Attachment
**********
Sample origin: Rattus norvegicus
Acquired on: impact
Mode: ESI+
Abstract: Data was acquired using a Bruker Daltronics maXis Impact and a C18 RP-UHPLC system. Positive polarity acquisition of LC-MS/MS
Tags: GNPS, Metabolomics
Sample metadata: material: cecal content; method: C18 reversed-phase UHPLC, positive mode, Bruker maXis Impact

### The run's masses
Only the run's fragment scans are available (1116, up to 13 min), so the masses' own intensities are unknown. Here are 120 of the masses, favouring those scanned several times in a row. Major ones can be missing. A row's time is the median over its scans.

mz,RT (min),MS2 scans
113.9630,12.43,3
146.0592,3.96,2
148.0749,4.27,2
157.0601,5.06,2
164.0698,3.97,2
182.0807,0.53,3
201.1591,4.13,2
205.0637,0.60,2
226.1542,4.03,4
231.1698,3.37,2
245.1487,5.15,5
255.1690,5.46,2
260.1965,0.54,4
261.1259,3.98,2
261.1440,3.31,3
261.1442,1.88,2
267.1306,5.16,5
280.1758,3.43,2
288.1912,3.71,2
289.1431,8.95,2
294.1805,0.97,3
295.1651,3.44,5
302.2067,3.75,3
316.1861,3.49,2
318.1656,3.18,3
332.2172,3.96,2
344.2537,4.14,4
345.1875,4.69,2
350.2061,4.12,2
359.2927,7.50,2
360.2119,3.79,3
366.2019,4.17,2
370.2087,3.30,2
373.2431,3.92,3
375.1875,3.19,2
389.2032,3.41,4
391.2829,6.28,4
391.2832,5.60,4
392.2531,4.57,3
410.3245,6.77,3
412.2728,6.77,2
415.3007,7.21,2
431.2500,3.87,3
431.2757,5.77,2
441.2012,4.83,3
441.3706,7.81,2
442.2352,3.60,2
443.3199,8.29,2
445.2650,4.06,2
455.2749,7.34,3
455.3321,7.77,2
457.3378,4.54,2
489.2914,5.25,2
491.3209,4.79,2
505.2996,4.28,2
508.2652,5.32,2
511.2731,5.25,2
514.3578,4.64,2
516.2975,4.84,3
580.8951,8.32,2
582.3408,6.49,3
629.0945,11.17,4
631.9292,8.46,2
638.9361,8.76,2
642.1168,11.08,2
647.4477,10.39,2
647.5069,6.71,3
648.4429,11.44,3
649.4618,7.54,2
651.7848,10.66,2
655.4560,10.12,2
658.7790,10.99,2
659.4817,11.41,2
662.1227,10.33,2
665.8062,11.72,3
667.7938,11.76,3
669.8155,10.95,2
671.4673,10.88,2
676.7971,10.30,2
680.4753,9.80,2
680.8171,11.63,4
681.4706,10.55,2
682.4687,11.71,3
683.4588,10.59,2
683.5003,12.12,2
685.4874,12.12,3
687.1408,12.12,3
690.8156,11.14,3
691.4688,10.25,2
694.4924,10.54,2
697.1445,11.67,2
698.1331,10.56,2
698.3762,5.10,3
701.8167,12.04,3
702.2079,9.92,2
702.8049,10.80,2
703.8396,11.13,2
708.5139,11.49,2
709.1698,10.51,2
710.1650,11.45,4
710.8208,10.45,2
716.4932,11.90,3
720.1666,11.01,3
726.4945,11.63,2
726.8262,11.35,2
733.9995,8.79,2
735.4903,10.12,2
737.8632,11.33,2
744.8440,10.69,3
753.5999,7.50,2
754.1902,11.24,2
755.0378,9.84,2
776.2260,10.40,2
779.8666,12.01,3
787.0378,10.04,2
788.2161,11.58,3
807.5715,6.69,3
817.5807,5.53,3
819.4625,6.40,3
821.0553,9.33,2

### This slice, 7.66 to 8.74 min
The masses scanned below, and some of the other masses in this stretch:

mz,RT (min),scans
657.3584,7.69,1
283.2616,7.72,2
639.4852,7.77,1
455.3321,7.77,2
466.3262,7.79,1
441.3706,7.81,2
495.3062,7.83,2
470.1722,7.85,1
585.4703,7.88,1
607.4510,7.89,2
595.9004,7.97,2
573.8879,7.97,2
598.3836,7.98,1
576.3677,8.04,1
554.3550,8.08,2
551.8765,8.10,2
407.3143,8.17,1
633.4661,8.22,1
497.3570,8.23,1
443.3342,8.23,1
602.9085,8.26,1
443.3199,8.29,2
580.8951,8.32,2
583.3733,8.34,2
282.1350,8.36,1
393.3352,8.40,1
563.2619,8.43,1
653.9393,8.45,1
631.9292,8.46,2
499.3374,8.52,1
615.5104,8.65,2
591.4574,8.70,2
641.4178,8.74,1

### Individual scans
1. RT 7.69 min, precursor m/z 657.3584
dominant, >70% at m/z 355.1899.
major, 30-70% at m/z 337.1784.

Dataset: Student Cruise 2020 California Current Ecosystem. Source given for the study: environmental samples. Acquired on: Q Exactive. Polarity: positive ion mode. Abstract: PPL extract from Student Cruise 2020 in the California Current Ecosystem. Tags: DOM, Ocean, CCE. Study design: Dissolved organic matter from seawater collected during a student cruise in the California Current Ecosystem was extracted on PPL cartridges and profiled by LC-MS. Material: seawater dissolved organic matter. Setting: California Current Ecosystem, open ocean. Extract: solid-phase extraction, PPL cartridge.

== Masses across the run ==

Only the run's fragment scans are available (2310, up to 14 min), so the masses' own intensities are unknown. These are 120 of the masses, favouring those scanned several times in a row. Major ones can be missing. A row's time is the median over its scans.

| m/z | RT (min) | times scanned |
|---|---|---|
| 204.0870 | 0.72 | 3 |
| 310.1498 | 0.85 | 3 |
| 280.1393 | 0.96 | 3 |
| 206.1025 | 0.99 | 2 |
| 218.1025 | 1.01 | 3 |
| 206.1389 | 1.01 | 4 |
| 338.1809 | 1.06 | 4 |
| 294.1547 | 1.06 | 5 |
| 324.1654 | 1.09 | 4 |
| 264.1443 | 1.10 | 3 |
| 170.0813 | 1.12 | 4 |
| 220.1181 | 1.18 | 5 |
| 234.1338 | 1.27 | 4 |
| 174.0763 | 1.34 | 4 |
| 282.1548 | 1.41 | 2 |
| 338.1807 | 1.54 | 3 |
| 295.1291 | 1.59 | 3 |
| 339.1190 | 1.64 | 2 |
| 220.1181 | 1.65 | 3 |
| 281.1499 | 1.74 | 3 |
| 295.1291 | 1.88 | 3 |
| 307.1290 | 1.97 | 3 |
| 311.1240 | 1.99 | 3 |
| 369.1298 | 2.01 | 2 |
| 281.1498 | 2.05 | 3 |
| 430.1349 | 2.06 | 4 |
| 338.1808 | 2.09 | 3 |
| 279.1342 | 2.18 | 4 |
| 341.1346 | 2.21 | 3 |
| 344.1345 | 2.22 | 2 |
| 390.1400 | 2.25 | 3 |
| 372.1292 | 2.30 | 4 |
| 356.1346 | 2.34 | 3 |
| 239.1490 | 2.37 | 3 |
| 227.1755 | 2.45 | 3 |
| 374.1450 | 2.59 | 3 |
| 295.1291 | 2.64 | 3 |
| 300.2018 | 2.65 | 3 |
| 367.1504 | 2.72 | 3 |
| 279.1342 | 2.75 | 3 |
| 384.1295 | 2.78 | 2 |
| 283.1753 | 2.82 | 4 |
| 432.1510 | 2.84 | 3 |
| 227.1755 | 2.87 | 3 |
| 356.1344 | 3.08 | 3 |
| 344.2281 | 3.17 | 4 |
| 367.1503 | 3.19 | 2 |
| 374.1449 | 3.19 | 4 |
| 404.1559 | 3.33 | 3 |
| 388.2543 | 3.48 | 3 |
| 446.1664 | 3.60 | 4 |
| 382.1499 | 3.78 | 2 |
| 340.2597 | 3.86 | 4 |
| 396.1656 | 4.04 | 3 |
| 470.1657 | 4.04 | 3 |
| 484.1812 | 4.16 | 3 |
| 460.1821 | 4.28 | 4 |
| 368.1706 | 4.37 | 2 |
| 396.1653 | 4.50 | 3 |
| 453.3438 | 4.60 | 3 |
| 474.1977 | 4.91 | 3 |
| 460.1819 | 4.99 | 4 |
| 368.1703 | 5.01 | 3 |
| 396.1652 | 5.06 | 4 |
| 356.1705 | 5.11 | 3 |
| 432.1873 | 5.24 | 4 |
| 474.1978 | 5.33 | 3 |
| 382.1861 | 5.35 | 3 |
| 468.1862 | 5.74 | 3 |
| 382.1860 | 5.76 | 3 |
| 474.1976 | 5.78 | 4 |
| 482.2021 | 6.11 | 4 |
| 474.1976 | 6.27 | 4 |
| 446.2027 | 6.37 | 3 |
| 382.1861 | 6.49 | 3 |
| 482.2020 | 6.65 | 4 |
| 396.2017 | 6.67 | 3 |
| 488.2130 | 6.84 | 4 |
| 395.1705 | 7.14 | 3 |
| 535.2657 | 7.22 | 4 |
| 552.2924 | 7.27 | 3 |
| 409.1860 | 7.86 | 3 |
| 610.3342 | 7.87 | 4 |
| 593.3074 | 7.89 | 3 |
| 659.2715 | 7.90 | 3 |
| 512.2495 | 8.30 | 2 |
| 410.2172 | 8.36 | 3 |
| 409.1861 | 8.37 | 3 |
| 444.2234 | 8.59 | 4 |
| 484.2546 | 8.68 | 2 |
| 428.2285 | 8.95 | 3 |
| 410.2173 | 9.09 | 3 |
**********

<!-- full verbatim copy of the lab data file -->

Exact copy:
Sample origin: Rattus norvegicus
Acquired on: impact
Mode: ESI+
Abstract: Data was acquired using a Bruker Daltronics maXis Impact and a C18 RP-UHPLC system. Positive polarity acquisition of LC-MS/MS
Tags: GNPS, Metabolomics
Sample metadata: material: cecal content; method: C18 reversed-phase UHPLC, positive mode, Bruker maXis Impact

### The run's masses
Only the run's fragment scans are available (1116, up to 13 min), so the masses' own intensities are unknown. Here are 120 of the masses, favouring those scanned several times in a row. Major ones can be missing. A row's time is the median over its scans.

mz,RT (min),MS2 scans
113.9630,12.43,3
146.0592,3.96,2
148.0749,4.27,2
157.0601,5.06,2
164.0698,3.97,2
182.0807,0.53,3
201.1591,4.13,2
205.0637,0.60,2
226.1542,4.03,4
231.1698,3.37,2
245.1487,5.15,5
255.1690,5.46,2
260.1965,0.54,4
261.1259,3.98,2
261.1440,3.31,3
261.1442,1.88,2
267.1306,5.16,5
280.1758,3.43,2
288.1912,3.71,2
289.1431,8.95,2
294.1805,0.97,3
295.1651,3.44,5
302.2067,3.75,3
316.1861,3.49,2
318.1656,3.18,3
332.2172,3.96,2
344.2537,4.14,4
345.1875,4.69,2
350.2061,4.12,2
359.2927,7.50,2
360.2119,3.79,3
366.2019,4.17,2
370.2087,3.30,2
373.2431,3.92,3
375.1875,3.19,2
389.2032,3.41,4
391.2829,6.28,4
391.2832,5.60,4
392.2531,4.57,3
410.3245,6.77,3
412.2728,6.77,2
415.3007,7.21,2
431.2500,3.87,3
431.2757,5.77,2
441.2012,4.83,3
441.3706,7.81,2
442.2352,3.60,2
443.3199,8.29,2
445.2650,4.06,2
455.2749,7.34,3
455.3321,7.77,2
457.3378,4.54,2
489.2914,5.25,2
491.3209,4.79,2
505.2996,4.28,2
508.2652,5.32,2
511.2731,5.25,2
514.3578,4.64,2
516.2975,4.84,3
580.8951,8.32,2
582.3408,6.49,3
629.0945,11.17,4
631.9292,8.46,2
638.9361,8.76,2
642.1168,11.08,2
647.4477,10.39,2
647.5069,6.71,3
648.4429,11.44,3
649.4618,7.54,2
651.7848,10.66,2
655.4560,10.12,2
658.7790,10.99,2
659.4817,11.41,2
662.1227,10.33,2
665.8062,11.72,3
667.7938,11.76,3
669.8155,10.95,2
671.4673,10.88,2
676.7971,10.30,2
680.4753,9.80,2
680.8171,11.63,4
681.4706,10.55,2
682.4687,11.71,3
683.4588,10.59,2
683.5003,12.12,2
685.4874,12.12,3
687.1408,12.12,3
690.8156,11.14,3
691.4688,10.25,2
694.4924,10.54,2
697.1445,11.67,2
698.1331,10.56,2
698.3762,5.10,3
701.8167,12.04,3
702.2079,9.92,2
702.8049,10.80,2
703.8396,11.13,2
708.5139,11.49,2
709.1698,10.51,2
710.1650,11.45,4
710.8208,10.45,2
716.4932,11.90,3
720.1666,11.01,3
726.4945,11.63,2
726.8262,11.35,2
733.9995,8.79,2
735.4903,10.12,2
737.8632,11.33,2
744.8440,10.69,3
753.5999,7.50,2
754.1902,11.24,2
755.0378,9.84,2
776.2260,10.40,2
779.8666,12.01,3
787.0378,10.04,2
788.2161,11.58,3
807.5715,6.69,3
817.5807,5.53,3
819.4625,6.40,3
821.0553,9.33,2

### This slice, 7.66 to 8.74 min
The masses scanned below, and some of the other masses in this stretch:

mz,RT (min),scans
657.3584,7.69,1
283.2616,7.72,2
639.4852,7.77,1
455.3321,7.77,2
466.3262,7.79,1
441.3706,7.81,2
495.3062,7.83,2
470.1722,7.85,1
585.4703,7.88,1
607.4510,7.89,2
595.9004,7.97,2
573.8879,7.97,2
598.3836,7.98,1
576.3677,8.04,1
554.3550,8.08,2
551.8765,8.10,2
407.3143,8.17,1
633.4661,8.22,1
497.3570,8.23,1
443.3342,8.23,1
602.9085,8.26,1
443.3199,8.29,2
580.8951,8.32,2
583.3733,8.34,2
282.1350,8.36,1
393.3352,8.40,1
563.2619,8.43,1
653.9393,8.45,1
631.9292,8.46,2
499.3374,8.52,1
615.5104,8.65,2
591.4574,8.70,2
641.4178,8.74,1

### Individual scans
1. RT 7.69 min, precursor m/z 657.3584
dominant, >70% at m/z 355.1899.
major, 30-70% at m/z 337.1784.

Dataset: Student Cruise 2020 California Current Ecosystem. Source given for the study: environmental samples. Acquired on: Q Exactive. Polarity: positive ion mode. Abstract: PPL extract from Student Cruise 2020 in the California Current Ecosystem. Tags: DOM, Ocean, CCE. Study design: Dissolved organic matter from seawater collected during a student cruise in the California Current Ecosystem was extracted on PPL cartridges and profiled by LC-MS. Material: seawater dissolved organic matter. Setting: California Current Ecosystem, open ocean. Extract: solid-phase extraction, PPL cartridge.

== Masses across the run ==

Only the run's fragment scans are available (2310, up to 14 min), so the masses' own intensities are unknown. These are 120 of the masses, favouring those scanned several times in a row. Major ones can be missing. A row's time is the median over its scans.

| m/z | RT (min) | times scanned |
|---|---|---|
| 204.0870 | 0.72 | 3 |
| 310.1498 | 0.85 | 3 |
| 280.1393 | 0.96 | 3 |
| 206.1025 | 0.99 | 2 |
| 218.1025 | 1.01 | 3 |
| 206.1389 | 1.01 | 4 |
| 338.1809 | 1.06 | 4 |
| 294.1547 | 1.06 | 5 |
| 324.1654 | 1.09 | 4 |
| 264.1443 | 1.10 | 3 |
| 170.0813 | 1.12 | 4 |
| 220.1181 | 1.18 | 5 |
| 234.1338 | 1.27 | 4 |
| 174.0763 | 1.34 | 4 |
| 282.1548 | 1.41 | 2 |
| 338.1807 | 1.54 | 3 |
| 295.1291 | 1.59 | 3 |
| 339.1190 | 1.64 | 2 |
| 220.1181 | 1.65 | 3 |
| 281.1499 | 1.74 | 3 |
| 295.1291 | 1.88 | 3 |
| 307.1290 | 1.97 | 3 |
| 311.1240 | 1.99 | 3 |
| 369.1298 | 2.01 | 2 |
| 281.1498 | 2.05 | 3 |
| 430.1349 | 2.06 | 4 |
| 338.1808 | 2.09 | 3 |
| 279.1342 | 2.18 | 4 |
| 341.1346 | 2.21 | 3 |
| 344.1345 | 2.22 | 2 |
| 390.1400 | 2.25 | 3 |
| 372.1292 | 2.30 | 4 |
| 356.1346 | 2.34 | 3 |
| 239.1490 | 2.37 | 3 |
| 227.1755 | 2.45 | 3 |
| 374.1450 | 2.59 | 3 |
| 295.1291 | 2.64 | 3 |
| 300.2018 | 2.65 | 3 |
| 367.1504 | 2.72 | 3 |
| 279.1342 | 2.75 | 3 |
| 384.1295 | 2.78 | 2 |
| 283.1753 | 2.82 | 4 |
| 432.1510 | 2.84 | 3 |
| 227.1755 | 2.87 | 3 |
| 356.1344 | 3.08 | 3 |
| 344.2281 | 3.17 | 4 |
| 367.1503 | 3.19 | 2 |
| 374.1449 | 3.19 | 4 |
| 404.1559 | 3.33 | 3 |
| 388.2543 | 3.48 | 3 |
| 446.1664 | 3.60 | 4 |
| 382.1499 | 3.78 | 2 |
| 340.2597 | 3.86 | 4 |
| 396.1656 | 4.04 | 3 |
| 470.1657 | 4.04 | 3 |
| 484.1812 | 4.16 | 3 |
| 460.1821 | 4.28 | 4 |
| 368.1706 | 4.37 | 2 |
| 396.1653 | 4.50 | 3 |
| 453.3438 | 4.60 | 3 |
| 474.1977 | 4.91 | 3 |
| 460.1819 | 4.99 | 4 |
| 368.1703 | 5.01 | 3 |
| 396.1652 | 5.06 | 4 |
| 356.1705 | 5.11 | 3 |
| 432.1873 | 5.24 | 4 |
| 474.1978 | 5.33 | 3 |
| 382.1861 | 5.35 | 3 |
| 468.1862 | 5.74 | 3 |
| 382.1860 | 5.76 | 3 |
| 474.1976 | 5.78 | 4 |
| 482.2021 | 6.11 | 4 |
| 474.1976 | 6.27 | 4 |
| 446.2027 | 6.37 | 3 |
| 382.1861 | 6.49 | 3 |
| 482.2020 | 6.65 | 4 |
| 396.2017 | 6.67 | 3 |
| 488.2130 | 6.84 | 4 |
| 395.1705 | 7.14 | 3 |
| 535.2657 | 7.22 | 4 |
| 552.2924 | 7.27 | 3 |
| 409.1860 | 7.86 | 3 |
| 610.3342 | 7.87 | 4 |
| 593.3074 | 7.89 | 3 |
| 659.2715 | 7.90 | 3 |
| 512.2495 | 8.30 | 2 |
| 410.2172 | 8.36 | 3 |
| 409.1861 | 8.37 | 3 |
| 444.2234 | 8.59 | 4 |
| 484.2546 | 8.68 | 2 |
| 428.2285 | 8.95 | 3 |
| 410.2173 | 9.09 | 3 |